Stop the tolls

At the start of the nineteenth century, you paid to use the roads. This was proving a problem for trade and just for people getting about. At various locations there were gates and they were manned by the toll collectors. If you didn’t or couldn’t pay then you didn’t get through what was often called the paygate or the turnpike.

In Market Lavington, a prominent local miller and trader by the name of Amram Edwards Saunders was, in large part, instrumental in getting rid of the gates. It was done without recourse to violence or nastiness by the simple expedient of buying out the turnpike company.

Amram could not afford to do this himself but he organised people to collect from the wealthier people in many of the local parishes. The money was raised and the gates removed in 1825. A notebook of contributions was kept by Francis Smith who was Market Lavington’s parish clerk at the time. We have that notebook at the museum.

Today we present some extracts from it, starting with the front of the book and then following on with what might be called the preamble.

In a later blog, we’ll look at contributors to the fund.

From the cover of the removal of the turnpikes notebook at Market Lavington Museum

Market Lavington Turnpike Roads

The following is a list of the contributions obtained to discharge the debt on the Market Lavington Turnpike Roads and the manner in which that debt was discharged.

The inhabitants of Market Lavington and its vicinity preferred raising money by voluntary subscription in order to accomplish the taking down the Turnpike Gates rather than endeavour to effect that object by other means.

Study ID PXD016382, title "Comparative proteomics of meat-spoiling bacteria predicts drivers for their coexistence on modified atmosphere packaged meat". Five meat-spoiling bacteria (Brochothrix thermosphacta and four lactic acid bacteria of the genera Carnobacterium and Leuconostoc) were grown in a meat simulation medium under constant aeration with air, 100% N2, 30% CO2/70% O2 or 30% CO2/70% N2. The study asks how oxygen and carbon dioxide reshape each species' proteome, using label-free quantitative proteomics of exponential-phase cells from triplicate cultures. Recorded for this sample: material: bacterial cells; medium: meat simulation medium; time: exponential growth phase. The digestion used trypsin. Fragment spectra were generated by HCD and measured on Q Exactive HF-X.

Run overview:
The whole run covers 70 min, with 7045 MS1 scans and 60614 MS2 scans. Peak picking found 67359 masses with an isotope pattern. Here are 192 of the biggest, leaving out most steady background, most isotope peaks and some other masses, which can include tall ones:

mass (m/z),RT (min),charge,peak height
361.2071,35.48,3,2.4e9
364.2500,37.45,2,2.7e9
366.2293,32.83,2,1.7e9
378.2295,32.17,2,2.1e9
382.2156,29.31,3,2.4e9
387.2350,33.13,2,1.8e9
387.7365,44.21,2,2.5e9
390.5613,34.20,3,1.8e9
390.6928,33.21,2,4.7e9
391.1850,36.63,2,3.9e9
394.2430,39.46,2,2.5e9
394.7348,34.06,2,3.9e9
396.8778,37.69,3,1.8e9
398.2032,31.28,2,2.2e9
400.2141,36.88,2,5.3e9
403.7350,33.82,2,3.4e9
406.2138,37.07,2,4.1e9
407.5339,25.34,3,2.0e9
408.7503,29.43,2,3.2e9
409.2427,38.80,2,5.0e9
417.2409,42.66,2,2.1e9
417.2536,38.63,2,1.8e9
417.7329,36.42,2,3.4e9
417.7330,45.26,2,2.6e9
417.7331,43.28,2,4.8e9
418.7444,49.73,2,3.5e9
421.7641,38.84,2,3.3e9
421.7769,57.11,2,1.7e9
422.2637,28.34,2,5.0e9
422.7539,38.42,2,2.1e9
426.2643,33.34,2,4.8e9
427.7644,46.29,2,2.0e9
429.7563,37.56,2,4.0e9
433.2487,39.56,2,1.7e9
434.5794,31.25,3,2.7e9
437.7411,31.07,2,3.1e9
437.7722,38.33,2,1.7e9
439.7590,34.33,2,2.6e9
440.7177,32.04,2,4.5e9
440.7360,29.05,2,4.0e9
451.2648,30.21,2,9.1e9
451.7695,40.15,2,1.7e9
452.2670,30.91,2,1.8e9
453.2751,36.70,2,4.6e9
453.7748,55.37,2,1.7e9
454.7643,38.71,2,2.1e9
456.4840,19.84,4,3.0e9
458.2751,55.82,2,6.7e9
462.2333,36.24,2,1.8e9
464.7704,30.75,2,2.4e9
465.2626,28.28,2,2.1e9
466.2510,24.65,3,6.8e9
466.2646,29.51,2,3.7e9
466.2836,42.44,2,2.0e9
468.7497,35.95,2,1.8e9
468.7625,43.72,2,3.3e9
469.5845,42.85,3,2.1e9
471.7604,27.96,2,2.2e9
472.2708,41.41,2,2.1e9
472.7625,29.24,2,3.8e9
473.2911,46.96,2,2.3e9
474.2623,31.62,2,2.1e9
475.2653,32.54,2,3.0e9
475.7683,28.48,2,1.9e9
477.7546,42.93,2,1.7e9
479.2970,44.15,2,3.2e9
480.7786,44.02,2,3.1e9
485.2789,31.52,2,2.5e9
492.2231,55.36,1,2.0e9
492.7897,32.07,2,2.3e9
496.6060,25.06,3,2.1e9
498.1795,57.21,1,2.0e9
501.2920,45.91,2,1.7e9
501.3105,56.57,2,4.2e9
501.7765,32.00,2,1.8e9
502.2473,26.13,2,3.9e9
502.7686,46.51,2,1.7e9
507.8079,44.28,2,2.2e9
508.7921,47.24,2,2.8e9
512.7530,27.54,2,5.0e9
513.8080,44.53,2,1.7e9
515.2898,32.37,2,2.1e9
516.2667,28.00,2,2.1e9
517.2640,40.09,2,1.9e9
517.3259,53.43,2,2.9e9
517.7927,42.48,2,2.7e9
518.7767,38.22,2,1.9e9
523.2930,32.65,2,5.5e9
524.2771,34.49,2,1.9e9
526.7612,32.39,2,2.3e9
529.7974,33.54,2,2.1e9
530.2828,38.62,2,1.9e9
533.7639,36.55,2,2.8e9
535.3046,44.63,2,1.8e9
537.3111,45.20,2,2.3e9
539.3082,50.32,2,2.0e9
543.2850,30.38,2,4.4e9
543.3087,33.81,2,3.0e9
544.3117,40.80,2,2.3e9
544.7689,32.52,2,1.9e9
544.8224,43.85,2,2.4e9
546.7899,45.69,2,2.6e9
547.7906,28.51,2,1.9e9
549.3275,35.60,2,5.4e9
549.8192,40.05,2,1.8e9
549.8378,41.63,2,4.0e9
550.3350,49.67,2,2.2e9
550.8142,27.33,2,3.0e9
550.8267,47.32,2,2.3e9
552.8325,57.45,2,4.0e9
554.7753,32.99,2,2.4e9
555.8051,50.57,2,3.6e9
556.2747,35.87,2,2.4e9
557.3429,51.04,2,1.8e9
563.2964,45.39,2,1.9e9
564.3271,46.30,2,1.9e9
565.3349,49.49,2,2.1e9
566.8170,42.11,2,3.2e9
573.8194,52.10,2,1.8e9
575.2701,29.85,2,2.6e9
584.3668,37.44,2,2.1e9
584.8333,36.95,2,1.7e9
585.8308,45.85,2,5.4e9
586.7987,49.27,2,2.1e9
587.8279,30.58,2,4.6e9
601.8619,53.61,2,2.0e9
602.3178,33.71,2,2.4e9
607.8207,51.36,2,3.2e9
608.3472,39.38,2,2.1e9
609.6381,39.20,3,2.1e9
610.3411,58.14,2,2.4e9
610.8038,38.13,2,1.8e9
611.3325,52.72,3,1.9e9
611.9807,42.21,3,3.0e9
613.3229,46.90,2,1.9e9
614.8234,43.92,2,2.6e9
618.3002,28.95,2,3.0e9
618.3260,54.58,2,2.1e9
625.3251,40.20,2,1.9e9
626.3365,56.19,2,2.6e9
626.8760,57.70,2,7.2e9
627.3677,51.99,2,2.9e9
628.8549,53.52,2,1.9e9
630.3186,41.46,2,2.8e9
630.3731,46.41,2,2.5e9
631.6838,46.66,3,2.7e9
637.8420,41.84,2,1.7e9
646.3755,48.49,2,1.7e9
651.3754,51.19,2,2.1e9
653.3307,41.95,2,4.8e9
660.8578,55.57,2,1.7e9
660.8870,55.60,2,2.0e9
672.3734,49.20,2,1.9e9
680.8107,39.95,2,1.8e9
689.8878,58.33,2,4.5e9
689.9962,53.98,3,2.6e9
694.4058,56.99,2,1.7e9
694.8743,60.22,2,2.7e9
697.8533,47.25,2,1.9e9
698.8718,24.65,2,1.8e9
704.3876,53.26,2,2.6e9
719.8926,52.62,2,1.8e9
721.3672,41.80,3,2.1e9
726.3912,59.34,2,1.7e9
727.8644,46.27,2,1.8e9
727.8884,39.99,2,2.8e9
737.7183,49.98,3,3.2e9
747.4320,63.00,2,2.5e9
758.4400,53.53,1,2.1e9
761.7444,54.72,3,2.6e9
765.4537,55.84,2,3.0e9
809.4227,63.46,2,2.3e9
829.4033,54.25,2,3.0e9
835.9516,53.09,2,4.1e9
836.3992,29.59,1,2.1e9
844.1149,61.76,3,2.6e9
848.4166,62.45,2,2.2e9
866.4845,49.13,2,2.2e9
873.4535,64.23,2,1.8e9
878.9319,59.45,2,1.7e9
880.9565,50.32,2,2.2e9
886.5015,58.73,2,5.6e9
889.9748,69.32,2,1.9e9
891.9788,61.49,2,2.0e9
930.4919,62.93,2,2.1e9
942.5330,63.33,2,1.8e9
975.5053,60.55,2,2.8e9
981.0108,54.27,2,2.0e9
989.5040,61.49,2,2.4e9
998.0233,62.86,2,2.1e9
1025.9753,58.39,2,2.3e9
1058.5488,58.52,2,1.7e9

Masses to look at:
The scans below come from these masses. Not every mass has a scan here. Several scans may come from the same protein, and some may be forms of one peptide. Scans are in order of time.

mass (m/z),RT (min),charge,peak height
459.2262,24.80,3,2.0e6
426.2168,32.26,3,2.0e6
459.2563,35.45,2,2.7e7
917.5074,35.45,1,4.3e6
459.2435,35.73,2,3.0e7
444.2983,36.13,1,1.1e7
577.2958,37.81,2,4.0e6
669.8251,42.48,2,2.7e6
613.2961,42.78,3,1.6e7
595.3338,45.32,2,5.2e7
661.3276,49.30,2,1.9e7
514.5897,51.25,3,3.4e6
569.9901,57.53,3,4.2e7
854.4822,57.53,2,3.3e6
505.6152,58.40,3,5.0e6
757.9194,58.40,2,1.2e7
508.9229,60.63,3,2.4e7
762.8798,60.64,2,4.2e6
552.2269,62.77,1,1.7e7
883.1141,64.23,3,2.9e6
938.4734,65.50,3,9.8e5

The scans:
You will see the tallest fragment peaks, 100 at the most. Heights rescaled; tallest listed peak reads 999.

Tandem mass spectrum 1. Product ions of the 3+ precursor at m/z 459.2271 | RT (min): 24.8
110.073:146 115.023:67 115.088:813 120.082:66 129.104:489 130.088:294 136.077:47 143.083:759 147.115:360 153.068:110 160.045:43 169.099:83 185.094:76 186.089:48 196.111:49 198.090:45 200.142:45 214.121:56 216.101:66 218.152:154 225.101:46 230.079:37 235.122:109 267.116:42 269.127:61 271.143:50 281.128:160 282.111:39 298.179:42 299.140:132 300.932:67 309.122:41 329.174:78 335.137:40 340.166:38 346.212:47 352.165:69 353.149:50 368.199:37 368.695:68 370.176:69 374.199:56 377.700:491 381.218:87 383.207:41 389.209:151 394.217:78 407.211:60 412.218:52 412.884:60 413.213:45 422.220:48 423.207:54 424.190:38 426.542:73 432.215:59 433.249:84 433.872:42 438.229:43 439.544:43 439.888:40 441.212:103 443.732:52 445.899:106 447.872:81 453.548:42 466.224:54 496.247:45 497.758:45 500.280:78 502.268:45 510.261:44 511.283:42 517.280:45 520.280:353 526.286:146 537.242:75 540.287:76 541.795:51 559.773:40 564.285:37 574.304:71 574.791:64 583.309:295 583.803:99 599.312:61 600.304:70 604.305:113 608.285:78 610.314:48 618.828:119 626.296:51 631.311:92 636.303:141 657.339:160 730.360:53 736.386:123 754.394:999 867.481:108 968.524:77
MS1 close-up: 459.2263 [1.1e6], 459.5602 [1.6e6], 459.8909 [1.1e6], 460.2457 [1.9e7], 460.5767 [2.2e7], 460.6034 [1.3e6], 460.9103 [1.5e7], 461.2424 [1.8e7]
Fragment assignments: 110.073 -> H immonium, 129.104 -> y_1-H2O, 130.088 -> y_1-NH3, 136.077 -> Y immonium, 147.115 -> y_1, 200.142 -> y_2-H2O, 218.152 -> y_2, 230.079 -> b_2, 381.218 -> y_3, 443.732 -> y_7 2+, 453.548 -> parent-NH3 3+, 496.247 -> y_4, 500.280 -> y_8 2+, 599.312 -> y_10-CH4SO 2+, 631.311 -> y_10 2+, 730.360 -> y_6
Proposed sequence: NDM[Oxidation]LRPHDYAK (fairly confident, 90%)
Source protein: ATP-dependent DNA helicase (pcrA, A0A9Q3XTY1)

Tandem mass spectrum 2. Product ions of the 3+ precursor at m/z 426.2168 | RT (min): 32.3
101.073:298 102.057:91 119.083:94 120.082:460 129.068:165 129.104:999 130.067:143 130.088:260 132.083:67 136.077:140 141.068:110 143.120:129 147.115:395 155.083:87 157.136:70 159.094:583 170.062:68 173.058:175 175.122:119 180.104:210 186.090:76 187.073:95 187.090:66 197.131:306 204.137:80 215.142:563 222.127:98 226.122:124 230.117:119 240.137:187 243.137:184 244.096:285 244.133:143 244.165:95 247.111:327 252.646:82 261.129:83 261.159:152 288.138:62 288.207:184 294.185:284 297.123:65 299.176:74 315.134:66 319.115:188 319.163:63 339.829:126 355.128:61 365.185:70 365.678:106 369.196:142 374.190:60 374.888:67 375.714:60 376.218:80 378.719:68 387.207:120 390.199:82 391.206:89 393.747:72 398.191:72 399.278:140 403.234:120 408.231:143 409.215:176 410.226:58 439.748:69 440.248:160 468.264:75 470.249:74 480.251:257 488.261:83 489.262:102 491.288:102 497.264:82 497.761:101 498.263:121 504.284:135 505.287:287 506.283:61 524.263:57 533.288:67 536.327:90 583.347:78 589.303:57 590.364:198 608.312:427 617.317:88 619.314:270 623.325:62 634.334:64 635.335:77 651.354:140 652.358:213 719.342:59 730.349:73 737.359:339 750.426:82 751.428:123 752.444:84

The plan by which it has been accomplished has been for some time past under consideration but it was not offered to the public attention till August 1824 since that time it has met with great encouragement and the object proposed has been effected.

The demands of the mortgagees have been satisfied and all the Turnpike Gates have been taken down.

The roads of this Turnpike Trust measure near 21 miles they are repaired and with some few exceptions for may years past have been repaired by the parishes through which they pass.

The Tolls at the Turnpike Gates have lately been let for about Four Hundred and Fifty Pounds a year. Probably Six or Seven hundred were annually collected from the public who thus by the payment of what was raised from them in rather more than three years in Tolls have relieved themselves from a Tax which might have been a lasting burthen  on them.

There was a general and enthusiastic demonstration of joy shown at Market Lavington and its vicinity on the 8 of February when the Turnpike Gates were taken down.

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